|The photograph above shows a very cheerful group of children's Trauma Unit staff members Ulster Hospital headed up by Audrey Moorhead, being presented with the DVD players and posters by PP Brian Ferguson.|
A good example of this was the most request from the Children’s Trauma Unit in the Ulster Hospital, Dundonald September 2011. As usual they asked for something a bit different! This time it was a very interesting and comprehensive range of children’s posters and pictures of everything from Disney characters to animal world maps.
Research has shown that when the children are in the various waiting areas before going in for check ups or operations, they are extremely nervous. While it is possible to give them medication at this stage, it is preferable to keep them calm by asking them questions about the pictures which will now cover all the walls and ceilings!
The unit also asked for two portable DVD players for children who are confined to bed for lengthy periods following serious accidents.
In December 2011 we had a request from Mitchell House for i-pads which are very much a part of the ICT provision within the school and are of particular relevance to the children who are confined to wheelchairs. Unfortunately the school’s request to the Belfast Education & Library Board was turned down and so we were able to step in with a donation of £880 which bought two good i-pads complete with cases, educational software and insurance. The headmistress wrote to thank us: “It is brilliant to be able to improve skills with the latest technology”.
|Photograph shows a nurse in Tor Bank (with fun face-paint) showing a boy how to use a previously donated push light switch.|
Another example was our Wii donation to Tor Bank School at the Ulster Hospital. Many of the children there cannot play the games that children love to play. Fortunately computers have come to the rescue and now enable children, when using a Wii Console, to literally ‘play’ games such as electronic tennis by controlling the “ball” from a hand held device. This technology really does give the participants the sensation of playing in a real game. These systems are extremely sophisticated and are not cheap. The Wii Fit Plus Console and Board together with a Visual Sensory Kit cost us £447 but if you have any doubt about value for money, you need only to see the children’s faces when they play on it.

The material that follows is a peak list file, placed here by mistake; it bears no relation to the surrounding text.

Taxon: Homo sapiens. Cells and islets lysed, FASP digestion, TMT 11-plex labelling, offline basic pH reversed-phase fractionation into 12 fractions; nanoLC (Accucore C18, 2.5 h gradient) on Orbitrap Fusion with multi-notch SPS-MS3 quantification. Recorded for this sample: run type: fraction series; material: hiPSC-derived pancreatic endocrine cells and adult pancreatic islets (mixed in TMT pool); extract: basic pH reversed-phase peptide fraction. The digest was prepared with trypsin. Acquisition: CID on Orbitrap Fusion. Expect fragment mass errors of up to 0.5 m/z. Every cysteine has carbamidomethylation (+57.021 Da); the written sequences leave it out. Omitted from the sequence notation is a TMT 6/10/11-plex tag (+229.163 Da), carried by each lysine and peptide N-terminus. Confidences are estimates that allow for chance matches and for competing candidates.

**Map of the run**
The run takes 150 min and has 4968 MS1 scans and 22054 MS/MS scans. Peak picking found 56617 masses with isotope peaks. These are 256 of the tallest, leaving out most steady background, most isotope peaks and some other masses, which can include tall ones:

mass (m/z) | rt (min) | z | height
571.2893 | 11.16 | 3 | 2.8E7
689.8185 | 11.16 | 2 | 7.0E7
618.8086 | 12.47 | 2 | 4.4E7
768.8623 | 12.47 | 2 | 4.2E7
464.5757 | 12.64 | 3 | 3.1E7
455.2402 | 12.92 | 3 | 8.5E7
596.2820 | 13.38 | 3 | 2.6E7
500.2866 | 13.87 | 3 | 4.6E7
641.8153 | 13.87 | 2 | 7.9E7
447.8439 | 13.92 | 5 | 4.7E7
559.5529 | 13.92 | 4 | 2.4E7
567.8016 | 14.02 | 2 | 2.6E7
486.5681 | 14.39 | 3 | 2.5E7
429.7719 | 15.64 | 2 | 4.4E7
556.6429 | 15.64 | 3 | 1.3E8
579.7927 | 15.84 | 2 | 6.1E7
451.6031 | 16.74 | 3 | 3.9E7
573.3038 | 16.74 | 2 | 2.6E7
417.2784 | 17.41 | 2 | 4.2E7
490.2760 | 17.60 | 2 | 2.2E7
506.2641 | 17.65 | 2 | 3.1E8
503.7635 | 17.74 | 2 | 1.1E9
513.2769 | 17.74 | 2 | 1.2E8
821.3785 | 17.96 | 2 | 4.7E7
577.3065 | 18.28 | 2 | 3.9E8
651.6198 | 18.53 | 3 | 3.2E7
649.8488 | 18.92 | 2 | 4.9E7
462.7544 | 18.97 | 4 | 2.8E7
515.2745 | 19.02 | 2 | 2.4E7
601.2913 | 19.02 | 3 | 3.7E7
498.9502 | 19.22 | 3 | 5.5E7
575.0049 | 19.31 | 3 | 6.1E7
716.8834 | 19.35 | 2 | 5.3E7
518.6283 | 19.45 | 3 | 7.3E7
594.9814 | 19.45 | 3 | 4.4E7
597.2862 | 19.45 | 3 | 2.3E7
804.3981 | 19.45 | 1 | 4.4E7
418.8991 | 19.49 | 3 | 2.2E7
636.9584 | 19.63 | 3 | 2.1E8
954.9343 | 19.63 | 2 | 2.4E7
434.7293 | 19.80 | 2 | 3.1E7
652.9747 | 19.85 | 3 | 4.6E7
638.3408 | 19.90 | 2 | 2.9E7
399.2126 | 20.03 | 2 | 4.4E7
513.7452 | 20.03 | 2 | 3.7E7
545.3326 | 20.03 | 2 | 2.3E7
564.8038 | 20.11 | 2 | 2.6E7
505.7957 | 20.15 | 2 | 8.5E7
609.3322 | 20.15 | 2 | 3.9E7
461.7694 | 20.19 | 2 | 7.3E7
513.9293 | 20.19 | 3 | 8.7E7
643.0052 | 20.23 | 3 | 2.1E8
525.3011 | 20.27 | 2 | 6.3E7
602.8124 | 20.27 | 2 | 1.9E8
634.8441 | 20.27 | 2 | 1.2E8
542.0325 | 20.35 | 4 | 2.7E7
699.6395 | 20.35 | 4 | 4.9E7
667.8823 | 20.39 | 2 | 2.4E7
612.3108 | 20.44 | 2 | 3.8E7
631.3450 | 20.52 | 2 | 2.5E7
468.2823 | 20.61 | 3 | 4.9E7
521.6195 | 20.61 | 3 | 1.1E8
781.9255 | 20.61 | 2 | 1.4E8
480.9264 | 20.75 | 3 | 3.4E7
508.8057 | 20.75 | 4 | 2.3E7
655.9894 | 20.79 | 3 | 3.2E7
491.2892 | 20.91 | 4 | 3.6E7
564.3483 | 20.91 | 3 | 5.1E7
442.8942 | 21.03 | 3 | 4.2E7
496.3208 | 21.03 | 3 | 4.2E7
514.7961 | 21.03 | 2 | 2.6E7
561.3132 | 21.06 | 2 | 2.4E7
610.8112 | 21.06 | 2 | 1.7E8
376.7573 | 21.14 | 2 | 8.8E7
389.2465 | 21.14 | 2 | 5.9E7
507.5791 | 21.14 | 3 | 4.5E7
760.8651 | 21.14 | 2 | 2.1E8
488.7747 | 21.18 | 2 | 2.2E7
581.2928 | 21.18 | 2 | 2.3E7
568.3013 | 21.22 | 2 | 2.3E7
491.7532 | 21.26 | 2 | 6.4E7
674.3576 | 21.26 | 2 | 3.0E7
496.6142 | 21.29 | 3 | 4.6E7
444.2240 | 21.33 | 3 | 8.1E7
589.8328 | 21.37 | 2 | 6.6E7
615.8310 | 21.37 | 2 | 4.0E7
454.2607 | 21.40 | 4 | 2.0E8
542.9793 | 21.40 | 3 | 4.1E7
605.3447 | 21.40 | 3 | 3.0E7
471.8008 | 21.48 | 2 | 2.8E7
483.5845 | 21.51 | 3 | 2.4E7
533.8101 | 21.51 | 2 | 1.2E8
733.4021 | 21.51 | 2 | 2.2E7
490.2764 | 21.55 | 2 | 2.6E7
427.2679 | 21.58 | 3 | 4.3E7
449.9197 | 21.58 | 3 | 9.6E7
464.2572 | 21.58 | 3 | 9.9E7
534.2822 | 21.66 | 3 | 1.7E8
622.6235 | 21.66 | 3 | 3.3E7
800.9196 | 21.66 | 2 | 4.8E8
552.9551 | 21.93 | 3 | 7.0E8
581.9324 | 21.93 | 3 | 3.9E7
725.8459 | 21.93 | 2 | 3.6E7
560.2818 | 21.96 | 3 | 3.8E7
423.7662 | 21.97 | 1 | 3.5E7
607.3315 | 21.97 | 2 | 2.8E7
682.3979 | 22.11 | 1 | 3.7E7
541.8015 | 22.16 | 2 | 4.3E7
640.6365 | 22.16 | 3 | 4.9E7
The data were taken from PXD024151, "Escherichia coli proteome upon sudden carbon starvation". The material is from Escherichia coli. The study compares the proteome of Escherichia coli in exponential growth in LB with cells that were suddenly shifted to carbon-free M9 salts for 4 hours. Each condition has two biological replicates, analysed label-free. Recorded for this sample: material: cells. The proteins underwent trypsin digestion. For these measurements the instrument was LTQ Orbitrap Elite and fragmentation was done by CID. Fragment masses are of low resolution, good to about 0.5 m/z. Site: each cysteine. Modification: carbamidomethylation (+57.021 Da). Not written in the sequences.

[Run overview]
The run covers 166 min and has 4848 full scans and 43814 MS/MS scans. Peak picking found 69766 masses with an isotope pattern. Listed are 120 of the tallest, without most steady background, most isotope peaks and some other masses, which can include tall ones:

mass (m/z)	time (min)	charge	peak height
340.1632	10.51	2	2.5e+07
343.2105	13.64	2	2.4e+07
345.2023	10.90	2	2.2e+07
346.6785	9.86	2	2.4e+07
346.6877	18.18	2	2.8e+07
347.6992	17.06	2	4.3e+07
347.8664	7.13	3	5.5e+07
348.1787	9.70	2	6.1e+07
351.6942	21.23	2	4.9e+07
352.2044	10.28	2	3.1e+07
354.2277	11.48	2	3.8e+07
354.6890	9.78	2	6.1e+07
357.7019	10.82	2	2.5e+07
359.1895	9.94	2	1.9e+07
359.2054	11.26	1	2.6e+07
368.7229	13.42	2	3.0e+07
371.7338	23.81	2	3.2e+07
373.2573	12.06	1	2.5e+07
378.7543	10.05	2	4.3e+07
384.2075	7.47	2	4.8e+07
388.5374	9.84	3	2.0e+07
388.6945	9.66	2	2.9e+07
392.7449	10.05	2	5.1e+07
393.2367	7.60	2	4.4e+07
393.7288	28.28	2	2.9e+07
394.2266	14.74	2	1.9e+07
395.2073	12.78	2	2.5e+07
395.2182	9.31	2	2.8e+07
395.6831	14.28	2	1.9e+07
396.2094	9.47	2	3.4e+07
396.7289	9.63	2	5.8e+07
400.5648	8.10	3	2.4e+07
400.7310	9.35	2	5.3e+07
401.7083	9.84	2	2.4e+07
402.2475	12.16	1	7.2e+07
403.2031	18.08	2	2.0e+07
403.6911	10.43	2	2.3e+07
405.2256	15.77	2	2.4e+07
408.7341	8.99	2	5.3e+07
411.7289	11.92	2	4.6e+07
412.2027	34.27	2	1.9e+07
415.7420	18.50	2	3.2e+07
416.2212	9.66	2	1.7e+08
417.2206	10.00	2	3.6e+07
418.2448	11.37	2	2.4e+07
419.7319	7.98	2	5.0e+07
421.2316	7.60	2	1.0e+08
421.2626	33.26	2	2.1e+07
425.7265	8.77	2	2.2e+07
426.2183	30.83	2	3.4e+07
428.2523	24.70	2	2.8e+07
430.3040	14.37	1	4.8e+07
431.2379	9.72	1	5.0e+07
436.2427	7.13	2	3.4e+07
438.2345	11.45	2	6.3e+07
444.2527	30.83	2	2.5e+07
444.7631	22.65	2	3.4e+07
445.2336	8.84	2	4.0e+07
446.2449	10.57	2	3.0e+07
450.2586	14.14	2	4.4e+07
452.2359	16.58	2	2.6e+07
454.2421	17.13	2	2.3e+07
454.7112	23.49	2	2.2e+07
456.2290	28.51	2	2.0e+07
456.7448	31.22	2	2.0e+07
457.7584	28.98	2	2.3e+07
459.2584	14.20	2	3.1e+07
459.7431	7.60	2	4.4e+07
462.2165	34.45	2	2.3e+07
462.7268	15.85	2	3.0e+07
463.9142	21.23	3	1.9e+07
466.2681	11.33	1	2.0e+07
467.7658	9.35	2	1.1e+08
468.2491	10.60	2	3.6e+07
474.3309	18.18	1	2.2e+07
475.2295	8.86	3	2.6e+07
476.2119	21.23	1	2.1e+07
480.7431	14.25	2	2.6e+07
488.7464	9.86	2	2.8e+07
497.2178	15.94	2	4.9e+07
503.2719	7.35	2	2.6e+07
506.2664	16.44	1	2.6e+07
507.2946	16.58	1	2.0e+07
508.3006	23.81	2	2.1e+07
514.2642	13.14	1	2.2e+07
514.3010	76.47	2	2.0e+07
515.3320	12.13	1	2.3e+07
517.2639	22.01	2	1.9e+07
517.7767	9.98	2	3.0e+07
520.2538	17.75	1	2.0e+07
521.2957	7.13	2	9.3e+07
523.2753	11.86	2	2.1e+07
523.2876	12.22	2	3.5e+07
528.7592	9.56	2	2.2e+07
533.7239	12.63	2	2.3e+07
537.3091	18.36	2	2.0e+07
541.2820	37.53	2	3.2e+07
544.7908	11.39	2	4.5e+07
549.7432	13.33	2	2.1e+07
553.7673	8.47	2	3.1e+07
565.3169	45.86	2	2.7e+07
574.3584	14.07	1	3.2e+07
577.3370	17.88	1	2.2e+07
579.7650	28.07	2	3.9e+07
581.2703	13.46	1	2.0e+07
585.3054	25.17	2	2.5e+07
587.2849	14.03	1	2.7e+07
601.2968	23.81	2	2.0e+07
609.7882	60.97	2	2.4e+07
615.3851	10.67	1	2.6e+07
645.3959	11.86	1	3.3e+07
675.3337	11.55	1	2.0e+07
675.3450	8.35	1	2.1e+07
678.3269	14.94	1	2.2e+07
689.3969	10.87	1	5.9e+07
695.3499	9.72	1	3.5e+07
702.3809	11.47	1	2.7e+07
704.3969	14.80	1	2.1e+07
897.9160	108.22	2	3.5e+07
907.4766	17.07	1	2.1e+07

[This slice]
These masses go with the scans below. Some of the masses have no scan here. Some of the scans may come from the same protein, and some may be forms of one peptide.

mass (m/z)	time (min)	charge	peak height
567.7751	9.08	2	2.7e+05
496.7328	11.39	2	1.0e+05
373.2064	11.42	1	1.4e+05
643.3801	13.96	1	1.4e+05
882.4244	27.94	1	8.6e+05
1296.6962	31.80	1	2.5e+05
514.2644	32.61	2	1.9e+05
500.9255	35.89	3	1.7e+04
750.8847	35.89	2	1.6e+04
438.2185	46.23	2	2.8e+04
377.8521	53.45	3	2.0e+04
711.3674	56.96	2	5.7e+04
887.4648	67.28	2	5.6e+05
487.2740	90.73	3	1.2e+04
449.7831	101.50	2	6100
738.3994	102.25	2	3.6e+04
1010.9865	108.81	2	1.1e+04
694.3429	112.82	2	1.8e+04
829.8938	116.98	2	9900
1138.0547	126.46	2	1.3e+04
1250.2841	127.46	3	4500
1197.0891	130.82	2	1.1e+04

At the other end of the technology scale we were also asked for a rocking chair! The chair was for use in the quiet room where children are taken when they get over excited. Staff were advised that a rocking chair was effective as part of the calming process. An anonymous donor kindly provided the chair.
We express our very sincere thanks to all our members and hope that we can continue this work for many years.
|Other donations include|
|Table and handheld games for Child and Family Unit Forster Green Hospital
||Special exercise bicycle which can adjust to special slow speeds for the Physiotherapy Unit Musgrave Park||Donation to Heartbeat NI contributing to their funding of an MRI Scanner for the Children's Hospital|